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Jan. 24: Colloquium continues with lecture by film historian

Monday, January 24, 2011

FREDERICK, Md.—Hood College will continue its Center for the Humanities colloquium series with four events this spring. This year’s colloquium, funded in part by a National Endowment for the Humanities Challenge Grant, is themed "The Humanities at Work: How Media Shape Society."

A lecture by Peter Lev, professor of electronic media and film at Towson University, will open the spring series Thursday, Feb. 10 at 7 p.m. in the Whitaker Campus Center. He will discuss the significance of Twentieth Century-Fox’s postwar political involvement, which culminated in an impromptu debate at the studio between Fox president Spyros Skouras and Soviet leader Nikita Khrushchev.

An internationally respected film historian, Lev is the author or editor of five books of film history and criticism, including most recently “The Literature/Film Reader” and "Transforming the Screen: The Fifties." In 2009 he received the prestigious Academy Scholars Award from the Academy of Motion Picture Arts & Science for his forthcoming history of the Hollywood studio Twentieth Century-Fox and the Jim Welsh Award for Excellence in Adaptation Studies from the Literature/Film Association.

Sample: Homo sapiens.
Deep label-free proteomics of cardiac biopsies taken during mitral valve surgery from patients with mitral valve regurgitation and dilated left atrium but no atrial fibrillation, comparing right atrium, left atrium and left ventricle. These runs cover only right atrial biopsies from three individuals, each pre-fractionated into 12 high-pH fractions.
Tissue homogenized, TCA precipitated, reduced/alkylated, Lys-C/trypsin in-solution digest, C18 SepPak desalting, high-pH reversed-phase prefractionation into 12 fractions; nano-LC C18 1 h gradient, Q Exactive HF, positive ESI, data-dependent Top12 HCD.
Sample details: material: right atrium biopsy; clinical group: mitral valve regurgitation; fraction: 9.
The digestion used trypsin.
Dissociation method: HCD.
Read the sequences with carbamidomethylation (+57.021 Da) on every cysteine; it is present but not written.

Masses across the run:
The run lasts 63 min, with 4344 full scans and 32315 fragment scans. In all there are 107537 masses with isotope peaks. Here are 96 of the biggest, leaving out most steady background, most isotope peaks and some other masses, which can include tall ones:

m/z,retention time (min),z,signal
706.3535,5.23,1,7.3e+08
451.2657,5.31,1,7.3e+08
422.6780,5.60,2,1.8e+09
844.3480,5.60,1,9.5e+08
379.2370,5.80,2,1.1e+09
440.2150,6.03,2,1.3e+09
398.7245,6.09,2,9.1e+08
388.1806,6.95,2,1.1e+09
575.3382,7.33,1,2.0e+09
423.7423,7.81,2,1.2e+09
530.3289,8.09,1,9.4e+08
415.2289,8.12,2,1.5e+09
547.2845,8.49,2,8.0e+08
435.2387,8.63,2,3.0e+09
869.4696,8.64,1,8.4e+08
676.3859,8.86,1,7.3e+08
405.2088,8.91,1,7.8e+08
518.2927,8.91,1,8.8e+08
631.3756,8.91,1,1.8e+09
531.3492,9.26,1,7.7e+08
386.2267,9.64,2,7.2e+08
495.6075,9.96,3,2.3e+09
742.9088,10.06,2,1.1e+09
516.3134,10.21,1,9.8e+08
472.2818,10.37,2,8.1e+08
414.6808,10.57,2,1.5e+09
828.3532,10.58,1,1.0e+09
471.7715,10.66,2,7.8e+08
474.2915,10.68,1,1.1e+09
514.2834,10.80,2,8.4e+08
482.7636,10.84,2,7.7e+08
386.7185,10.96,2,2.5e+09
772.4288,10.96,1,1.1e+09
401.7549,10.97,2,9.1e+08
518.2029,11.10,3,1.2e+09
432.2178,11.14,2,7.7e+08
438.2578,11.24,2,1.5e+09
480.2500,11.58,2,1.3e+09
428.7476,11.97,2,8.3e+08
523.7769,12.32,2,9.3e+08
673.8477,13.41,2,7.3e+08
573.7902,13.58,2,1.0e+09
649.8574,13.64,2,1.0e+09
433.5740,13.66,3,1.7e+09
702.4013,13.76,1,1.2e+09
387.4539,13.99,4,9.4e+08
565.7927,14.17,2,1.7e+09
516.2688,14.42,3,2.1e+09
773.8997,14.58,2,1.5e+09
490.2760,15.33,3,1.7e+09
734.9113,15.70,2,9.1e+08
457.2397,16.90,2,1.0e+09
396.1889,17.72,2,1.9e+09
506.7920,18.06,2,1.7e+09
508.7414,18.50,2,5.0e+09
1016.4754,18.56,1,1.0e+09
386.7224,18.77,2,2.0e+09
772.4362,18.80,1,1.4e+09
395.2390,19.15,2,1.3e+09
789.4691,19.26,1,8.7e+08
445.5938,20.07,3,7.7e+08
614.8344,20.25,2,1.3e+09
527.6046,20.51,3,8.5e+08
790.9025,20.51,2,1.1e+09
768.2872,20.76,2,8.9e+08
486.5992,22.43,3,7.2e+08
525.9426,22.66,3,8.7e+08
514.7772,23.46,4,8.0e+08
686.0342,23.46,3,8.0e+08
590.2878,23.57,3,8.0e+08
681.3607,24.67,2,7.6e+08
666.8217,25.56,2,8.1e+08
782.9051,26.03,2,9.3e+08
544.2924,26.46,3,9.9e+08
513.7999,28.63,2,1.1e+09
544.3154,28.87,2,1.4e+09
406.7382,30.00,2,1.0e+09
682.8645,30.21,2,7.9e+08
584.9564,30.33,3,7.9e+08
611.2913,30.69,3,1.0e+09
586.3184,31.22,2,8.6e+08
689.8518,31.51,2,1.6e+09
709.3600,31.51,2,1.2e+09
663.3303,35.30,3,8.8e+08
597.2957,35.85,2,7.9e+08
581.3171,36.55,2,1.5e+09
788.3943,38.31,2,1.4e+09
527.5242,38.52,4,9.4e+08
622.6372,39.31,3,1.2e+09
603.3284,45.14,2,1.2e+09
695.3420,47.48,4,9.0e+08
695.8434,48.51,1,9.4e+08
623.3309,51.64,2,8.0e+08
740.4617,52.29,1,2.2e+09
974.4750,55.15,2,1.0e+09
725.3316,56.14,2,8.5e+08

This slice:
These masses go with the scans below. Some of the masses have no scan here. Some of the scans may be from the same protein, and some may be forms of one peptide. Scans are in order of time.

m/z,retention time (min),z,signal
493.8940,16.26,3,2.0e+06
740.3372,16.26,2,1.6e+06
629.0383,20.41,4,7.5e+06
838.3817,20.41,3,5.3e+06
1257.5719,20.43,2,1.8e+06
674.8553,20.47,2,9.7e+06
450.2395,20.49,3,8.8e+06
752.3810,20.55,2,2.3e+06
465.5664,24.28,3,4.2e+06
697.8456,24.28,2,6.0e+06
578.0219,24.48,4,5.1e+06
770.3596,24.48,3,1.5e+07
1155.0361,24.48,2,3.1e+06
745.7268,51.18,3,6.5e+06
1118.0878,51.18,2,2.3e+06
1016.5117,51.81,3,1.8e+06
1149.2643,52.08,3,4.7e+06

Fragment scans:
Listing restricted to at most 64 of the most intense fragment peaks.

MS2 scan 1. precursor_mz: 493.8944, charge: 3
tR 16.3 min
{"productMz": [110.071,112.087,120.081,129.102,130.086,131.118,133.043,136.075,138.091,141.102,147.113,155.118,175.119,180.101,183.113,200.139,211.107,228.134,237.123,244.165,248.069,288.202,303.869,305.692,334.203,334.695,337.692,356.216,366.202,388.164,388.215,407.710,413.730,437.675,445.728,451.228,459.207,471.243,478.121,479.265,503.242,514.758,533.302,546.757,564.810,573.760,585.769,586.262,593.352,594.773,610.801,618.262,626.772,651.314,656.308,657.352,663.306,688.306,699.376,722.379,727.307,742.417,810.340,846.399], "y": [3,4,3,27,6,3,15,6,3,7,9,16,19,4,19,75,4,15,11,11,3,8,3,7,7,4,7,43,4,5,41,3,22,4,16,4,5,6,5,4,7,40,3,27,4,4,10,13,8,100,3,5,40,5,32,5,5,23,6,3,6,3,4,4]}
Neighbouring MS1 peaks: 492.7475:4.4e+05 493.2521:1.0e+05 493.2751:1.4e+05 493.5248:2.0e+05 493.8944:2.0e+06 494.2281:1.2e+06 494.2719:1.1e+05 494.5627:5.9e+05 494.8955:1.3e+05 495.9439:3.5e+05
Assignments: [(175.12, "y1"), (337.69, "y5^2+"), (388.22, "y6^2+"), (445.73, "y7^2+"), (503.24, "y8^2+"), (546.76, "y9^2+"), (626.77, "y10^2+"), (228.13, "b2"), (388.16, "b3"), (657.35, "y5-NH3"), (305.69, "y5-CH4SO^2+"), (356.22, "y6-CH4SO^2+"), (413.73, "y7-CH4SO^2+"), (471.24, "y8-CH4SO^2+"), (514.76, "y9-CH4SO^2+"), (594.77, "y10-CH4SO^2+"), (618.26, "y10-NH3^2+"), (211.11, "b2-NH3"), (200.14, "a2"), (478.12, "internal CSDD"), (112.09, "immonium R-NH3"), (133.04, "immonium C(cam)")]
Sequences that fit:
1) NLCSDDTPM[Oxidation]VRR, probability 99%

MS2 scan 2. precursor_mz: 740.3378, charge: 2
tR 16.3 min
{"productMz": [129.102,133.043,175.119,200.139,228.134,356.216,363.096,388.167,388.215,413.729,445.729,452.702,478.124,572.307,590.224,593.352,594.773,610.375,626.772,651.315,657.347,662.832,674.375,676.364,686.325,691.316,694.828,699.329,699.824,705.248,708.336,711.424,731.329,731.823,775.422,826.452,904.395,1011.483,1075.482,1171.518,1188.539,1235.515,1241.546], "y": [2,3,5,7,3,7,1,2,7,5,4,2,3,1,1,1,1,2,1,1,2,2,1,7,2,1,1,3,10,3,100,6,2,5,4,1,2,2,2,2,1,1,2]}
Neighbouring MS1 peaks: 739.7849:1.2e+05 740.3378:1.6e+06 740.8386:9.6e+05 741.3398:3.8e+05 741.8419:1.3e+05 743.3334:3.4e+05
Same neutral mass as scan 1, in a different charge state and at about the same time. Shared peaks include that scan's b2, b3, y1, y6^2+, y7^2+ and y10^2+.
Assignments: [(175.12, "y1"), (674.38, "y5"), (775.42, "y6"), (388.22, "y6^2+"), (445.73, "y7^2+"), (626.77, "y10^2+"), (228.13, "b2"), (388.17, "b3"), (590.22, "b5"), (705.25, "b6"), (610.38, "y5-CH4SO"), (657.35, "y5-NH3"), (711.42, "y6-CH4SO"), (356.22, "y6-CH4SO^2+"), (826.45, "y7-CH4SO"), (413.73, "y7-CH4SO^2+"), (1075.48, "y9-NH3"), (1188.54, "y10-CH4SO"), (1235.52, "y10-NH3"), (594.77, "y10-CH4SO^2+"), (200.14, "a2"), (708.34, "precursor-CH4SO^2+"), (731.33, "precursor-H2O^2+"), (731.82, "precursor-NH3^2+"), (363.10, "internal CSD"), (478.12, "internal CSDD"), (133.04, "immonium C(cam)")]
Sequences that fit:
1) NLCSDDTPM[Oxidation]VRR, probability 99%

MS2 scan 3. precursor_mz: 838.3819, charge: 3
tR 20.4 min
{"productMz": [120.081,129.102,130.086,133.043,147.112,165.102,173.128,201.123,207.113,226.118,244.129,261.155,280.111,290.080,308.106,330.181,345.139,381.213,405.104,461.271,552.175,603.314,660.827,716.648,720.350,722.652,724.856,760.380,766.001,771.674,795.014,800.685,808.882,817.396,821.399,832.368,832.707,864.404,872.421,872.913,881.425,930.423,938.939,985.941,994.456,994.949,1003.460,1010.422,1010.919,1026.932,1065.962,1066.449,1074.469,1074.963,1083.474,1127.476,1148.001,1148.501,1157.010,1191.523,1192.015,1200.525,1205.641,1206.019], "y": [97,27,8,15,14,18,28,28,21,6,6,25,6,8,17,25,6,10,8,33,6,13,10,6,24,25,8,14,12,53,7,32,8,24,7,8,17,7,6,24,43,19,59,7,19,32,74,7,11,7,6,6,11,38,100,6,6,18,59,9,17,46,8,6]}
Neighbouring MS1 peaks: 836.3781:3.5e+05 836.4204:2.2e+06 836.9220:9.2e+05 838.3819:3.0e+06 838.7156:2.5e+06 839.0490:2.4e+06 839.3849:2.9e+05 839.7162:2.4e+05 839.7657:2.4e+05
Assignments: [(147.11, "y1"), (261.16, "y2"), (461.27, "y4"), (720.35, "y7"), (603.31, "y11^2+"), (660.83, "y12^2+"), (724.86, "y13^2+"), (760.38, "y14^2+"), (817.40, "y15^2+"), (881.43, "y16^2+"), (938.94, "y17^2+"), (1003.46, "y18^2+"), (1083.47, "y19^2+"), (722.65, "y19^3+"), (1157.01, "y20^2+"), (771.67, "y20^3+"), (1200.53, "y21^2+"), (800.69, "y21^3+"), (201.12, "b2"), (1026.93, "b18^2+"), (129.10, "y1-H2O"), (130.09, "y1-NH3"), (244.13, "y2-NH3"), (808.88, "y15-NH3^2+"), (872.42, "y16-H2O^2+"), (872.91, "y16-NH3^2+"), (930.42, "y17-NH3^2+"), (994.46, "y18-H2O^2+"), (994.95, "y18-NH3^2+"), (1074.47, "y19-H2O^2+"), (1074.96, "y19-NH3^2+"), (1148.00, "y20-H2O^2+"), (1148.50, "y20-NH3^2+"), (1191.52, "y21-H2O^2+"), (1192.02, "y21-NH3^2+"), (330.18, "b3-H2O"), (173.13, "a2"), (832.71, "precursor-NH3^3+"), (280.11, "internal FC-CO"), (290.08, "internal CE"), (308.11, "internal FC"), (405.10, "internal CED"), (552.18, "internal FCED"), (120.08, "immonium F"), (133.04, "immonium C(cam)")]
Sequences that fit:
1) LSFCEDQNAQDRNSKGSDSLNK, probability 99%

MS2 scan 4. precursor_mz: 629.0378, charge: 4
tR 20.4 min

Future colloquium events include a lecture March 1 by Shannon Perich, a museum curator who specializes in the history of photography; a discussion March 22 between internationally celebrated abstract expressionist Sam Gilliam and filmmaker Rohini Talalla; and a lecture April 12 on WikiLeaks and national security by former on-air CNN and ABC News correspondent investigative reporter Mark Feldstein.

The Hood College Center for the Humanities was founded in 1990 by a group of Hood faculty members in the humanities. During its almost 20-year existence, the Center for the Humanities has presented a distinguished roster of events, including lectures, symposia, film series, concerts and poetry readings. In 1999, Hood was the recipient of a major challenge grant from the National Endowment for the Humanities that helps fund an annual lecture series and an NEH visiting scholar. In recent years, speakers have included capital punishment opponent Sister Helen Prejean, and the contemporary political philosophers Cornel West and Peter Singer.

For more information about the colloquium and the scheduled events, contact Rebecca Prime, Libman Professor of Humanities, by e-mail at or visit